Sayan: Yeah, for the first time Astra Control Service is now available in the Azure Marketplace for procurement, so that’s something that we added in this update. So you can now buy an Astra Control directly from the marketplace. This was not possible before, so makes for a much more frictionless buying experience, so very excited about that. In addition to that, in this release I just want to mention that we have this concept of execution hooks in the product or the service which helps you to kind quiesce databases and things like that. We have had those hooks only for snapshotting so that you know, one can take application consistent snapshots, but now we enhance that framework to add that extensibility or hook capability for backup and restore operations. Right, so now we have more comprehensive though this allows you to basically go and, you know, specify custom actions in form of a script or something that you want to do when you try to take a backup of a database. So to add more to this, we did more than than just, you know, enhance the execution hooks to and expanded their usage to backup and restore actions. We actually launched an open source project which provides additional tooling for very popular cloud native applications so if you’re looking to protect applications like, you know, Cassandra, Elastic Search, MongoDB, MySQL, PostgreSQL, Redis and Kafka. We have actually launched an open source project which has custom actions that you would want to take in conjunction with Astra Control to protect them. This open source project is called Verda – spelled v-e-r-d-a – and we have launched it with all the applications I talked about. The protection policy for all of these applications is not a hook or a script it could be something else that you need to do and we’ll try to document all such steps and our plan is to kind of curate taste test and continue growing this Verda project so that we can get, you know, for lack of a better word, recipes for protecting popular cloud native applications as they show up because every application is different they need to do something else when it comes to a database or a data store it could be quiescing and unpacking or freezing and unfreezing but that’s not the case with something like Kafka or Jenkins so our approach is to kind of keep expanding this project and provide custom actions for popular cloud native applications so that customers can use that as a reference when they go and adopt one of these cloud native applications and we want to protect them.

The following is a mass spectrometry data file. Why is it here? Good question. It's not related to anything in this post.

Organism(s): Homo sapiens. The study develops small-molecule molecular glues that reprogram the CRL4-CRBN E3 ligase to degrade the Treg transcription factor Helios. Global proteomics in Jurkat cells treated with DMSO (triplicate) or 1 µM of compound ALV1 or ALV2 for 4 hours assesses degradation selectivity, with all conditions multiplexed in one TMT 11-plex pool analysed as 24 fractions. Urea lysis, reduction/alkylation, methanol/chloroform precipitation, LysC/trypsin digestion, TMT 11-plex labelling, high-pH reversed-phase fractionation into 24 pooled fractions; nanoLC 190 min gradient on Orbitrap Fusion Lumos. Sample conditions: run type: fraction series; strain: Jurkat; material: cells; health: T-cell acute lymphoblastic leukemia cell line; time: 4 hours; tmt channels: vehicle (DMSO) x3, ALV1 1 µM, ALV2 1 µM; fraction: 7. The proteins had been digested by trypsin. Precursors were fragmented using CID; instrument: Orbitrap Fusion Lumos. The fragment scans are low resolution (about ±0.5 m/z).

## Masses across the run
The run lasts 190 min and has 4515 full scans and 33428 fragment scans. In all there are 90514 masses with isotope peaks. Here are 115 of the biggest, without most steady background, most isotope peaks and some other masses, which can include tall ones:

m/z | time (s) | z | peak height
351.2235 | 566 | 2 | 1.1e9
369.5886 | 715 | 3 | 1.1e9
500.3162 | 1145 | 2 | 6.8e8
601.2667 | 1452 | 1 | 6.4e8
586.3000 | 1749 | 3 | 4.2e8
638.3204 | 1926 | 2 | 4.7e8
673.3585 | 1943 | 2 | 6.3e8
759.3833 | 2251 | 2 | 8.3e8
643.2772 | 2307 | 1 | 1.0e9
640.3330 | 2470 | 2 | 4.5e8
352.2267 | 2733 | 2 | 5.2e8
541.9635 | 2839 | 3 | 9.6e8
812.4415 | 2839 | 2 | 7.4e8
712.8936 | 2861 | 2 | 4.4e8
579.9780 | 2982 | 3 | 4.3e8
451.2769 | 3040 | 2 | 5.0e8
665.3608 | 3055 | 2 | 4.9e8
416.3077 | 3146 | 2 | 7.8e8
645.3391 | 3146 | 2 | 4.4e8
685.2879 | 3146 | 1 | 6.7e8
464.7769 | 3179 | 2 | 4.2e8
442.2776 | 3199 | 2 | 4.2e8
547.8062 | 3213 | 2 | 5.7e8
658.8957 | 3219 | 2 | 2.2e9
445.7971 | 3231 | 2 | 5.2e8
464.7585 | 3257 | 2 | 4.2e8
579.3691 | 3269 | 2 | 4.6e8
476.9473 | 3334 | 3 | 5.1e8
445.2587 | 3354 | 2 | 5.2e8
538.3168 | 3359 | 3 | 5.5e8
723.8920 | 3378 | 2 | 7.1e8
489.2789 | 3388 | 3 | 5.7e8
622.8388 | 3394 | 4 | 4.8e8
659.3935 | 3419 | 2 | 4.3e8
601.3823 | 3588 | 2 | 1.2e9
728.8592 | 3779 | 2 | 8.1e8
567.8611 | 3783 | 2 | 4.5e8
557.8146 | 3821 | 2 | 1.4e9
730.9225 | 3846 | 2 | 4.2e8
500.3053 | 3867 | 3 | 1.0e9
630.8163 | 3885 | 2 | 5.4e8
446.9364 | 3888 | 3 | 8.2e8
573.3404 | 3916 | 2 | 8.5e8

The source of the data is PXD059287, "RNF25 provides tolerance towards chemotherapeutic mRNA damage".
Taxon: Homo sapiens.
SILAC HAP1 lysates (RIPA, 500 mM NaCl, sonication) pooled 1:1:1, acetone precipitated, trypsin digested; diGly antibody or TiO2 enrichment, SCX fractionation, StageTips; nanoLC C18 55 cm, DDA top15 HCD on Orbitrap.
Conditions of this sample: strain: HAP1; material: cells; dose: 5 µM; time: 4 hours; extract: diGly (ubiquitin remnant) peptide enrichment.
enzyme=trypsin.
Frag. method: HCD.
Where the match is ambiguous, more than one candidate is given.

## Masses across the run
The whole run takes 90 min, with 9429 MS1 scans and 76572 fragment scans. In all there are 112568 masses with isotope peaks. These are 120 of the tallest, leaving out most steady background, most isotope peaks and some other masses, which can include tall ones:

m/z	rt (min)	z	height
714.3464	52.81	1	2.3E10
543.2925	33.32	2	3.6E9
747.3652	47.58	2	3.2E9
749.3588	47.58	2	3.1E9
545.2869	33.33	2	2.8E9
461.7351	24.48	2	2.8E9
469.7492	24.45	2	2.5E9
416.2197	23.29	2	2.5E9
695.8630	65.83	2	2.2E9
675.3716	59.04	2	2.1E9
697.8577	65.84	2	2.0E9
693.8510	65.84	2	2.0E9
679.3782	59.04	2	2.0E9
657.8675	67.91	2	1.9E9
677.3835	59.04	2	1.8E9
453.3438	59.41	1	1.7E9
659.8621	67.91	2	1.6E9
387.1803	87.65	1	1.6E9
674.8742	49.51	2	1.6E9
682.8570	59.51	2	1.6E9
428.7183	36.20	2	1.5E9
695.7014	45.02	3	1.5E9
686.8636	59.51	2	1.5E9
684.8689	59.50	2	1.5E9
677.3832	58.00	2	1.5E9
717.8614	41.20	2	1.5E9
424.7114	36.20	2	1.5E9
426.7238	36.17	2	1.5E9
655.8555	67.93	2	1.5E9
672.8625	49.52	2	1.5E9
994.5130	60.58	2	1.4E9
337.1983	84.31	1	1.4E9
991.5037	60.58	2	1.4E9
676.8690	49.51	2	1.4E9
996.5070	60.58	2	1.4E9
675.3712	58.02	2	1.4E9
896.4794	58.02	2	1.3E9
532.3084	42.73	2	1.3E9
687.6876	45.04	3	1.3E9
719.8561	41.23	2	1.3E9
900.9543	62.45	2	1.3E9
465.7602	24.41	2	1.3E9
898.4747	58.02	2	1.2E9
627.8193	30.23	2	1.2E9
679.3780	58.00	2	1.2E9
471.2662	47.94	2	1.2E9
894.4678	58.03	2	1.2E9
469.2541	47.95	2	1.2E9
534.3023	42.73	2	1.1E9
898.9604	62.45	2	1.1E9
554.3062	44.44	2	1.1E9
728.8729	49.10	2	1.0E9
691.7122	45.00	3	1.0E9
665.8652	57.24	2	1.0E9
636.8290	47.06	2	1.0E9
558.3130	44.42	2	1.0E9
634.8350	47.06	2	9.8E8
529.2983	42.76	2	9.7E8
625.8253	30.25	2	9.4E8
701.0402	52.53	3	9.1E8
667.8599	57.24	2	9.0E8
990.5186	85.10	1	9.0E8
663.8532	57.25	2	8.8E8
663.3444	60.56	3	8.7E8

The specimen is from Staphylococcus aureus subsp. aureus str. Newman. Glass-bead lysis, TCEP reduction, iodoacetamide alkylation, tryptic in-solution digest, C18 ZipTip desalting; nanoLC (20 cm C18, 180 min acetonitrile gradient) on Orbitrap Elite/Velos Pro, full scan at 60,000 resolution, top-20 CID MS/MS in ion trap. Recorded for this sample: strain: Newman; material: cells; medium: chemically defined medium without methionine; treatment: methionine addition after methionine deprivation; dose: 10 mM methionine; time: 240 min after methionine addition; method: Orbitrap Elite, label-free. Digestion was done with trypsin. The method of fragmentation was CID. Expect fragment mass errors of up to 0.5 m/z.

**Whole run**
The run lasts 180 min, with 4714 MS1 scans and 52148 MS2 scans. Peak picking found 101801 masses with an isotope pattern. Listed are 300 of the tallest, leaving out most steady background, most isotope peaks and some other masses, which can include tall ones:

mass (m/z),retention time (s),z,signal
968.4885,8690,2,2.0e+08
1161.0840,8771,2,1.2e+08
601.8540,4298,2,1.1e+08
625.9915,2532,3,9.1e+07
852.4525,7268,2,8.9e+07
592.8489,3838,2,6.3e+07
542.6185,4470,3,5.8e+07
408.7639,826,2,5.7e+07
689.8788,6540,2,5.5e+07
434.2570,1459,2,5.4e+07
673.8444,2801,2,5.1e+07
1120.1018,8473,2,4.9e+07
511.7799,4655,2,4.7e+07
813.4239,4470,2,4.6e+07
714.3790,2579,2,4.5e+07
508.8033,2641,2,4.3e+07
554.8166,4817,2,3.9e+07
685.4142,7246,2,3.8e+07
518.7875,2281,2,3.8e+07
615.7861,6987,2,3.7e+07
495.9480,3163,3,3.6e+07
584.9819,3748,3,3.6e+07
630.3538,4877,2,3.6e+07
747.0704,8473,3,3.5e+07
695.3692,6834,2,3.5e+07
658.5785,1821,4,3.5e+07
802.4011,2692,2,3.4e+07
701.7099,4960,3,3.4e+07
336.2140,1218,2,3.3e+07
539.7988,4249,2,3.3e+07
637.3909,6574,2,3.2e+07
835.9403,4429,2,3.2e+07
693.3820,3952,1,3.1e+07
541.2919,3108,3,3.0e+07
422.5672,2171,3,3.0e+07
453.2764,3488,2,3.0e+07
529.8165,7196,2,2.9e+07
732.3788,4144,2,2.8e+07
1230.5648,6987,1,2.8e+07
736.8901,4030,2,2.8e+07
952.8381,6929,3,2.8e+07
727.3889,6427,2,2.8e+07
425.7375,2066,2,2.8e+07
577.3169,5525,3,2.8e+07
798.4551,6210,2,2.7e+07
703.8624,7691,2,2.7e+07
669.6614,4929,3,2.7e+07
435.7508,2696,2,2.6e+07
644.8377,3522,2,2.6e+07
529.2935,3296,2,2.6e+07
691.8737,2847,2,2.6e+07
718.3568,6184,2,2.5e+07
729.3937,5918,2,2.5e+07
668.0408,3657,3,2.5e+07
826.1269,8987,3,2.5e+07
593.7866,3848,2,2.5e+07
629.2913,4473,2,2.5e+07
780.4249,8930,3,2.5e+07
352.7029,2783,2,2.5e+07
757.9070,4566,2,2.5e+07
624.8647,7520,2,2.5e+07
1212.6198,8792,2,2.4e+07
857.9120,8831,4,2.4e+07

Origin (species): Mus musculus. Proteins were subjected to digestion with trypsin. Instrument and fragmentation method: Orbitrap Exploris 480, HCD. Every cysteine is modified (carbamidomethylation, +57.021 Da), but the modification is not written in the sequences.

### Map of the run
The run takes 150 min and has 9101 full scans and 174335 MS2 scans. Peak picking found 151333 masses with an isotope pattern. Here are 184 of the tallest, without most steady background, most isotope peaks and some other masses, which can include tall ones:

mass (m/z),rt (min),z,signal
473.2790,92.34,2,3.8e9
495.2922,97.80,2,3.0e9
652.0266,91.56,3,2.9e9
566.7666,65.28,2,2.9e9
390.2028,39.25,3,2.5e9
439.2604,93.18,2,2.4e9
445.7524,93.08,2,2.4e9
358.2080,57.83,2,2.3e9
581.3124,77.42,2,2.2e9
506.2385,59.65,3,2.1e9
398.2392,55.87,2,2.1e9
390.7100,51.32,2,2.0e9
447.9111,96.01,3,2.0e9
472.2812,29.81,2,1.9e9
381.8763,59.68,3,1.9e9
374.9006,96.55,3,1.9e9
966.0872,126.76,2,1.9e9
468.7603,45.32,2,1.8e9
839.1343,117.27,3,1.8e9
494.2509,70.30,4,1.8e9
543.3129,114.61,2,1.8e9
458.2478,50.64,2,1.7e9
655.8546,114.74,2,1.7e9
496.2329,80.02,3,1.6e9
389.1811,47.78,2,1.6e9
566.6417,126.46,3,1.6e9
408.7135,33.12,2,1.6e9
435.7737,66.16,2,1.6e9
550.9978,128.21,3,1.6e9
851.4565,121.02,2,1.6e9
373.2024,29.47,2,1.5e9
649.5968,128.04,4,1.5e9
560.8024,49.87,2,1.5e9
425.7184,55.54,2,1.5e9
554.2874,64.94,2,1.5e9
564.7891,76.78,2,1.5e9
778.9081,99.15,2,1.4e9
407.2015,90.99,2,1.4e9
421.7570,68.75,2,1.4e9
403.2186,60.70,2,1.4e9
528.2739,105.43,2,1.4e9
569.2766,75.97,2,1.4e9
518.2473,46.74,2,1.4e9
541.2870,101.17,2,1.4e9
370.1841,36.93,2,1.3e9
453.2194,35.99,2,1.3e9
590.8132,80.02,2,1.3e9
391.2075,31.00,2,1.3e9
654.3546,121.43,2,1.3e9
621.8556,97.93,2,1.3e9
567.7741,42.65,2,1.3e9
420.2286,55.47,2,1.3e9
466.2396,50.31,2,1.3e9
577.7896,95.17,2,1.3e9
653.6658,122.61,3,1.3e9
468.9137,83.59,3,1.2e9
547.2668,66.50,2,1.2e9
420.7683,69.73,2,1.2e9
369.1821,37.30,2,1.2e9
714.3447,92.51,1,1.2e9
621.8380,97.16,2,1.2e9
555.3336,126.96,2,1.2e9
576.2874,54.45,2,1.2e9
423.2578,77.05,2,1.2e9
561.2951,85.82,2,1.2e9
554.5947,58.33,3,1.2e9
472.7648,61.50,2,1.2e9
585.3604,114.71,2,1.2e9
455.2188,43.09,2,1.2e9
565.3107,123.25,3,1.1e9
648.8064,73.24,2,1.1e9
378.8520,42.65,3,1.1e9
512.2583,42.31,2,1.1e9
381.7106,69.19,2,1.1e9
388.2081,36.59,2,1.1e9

Justin: Does this project integrate with things that people might be using today such as like Puppet or Ansible – that sort of thing – or is it its own standalone thing.
Sayan: It’s currently a standalone thing but what we have on the roadmap is to make it extremely easy from Astra Control to basically populate. Astra Control already has a framework for execution hooks that I talked about and it will make it extremely easy to choose your execution hooks or select your execution hooks or scripts from this repository of hooks so that you don’t have to kind of, you know, download a hook and upload etc. So we will make it very automated and seamless so customers can just say “oh, I want execution hooks for my adv never has it for the project you know, I can pick it up from here and I can apply it.” So that’s kind of what the plan is currently so we’ll see how it goes.
Justin: So I want to go back and touch a little bit about the Azure Marketplace because I don’t think you quite made everyone feel like how important and how big it is to get into the Azure Marketplace, because from what I understand, it’s hard to get into. It’s a very exclusive club, so how long would you say we’ve been working on that?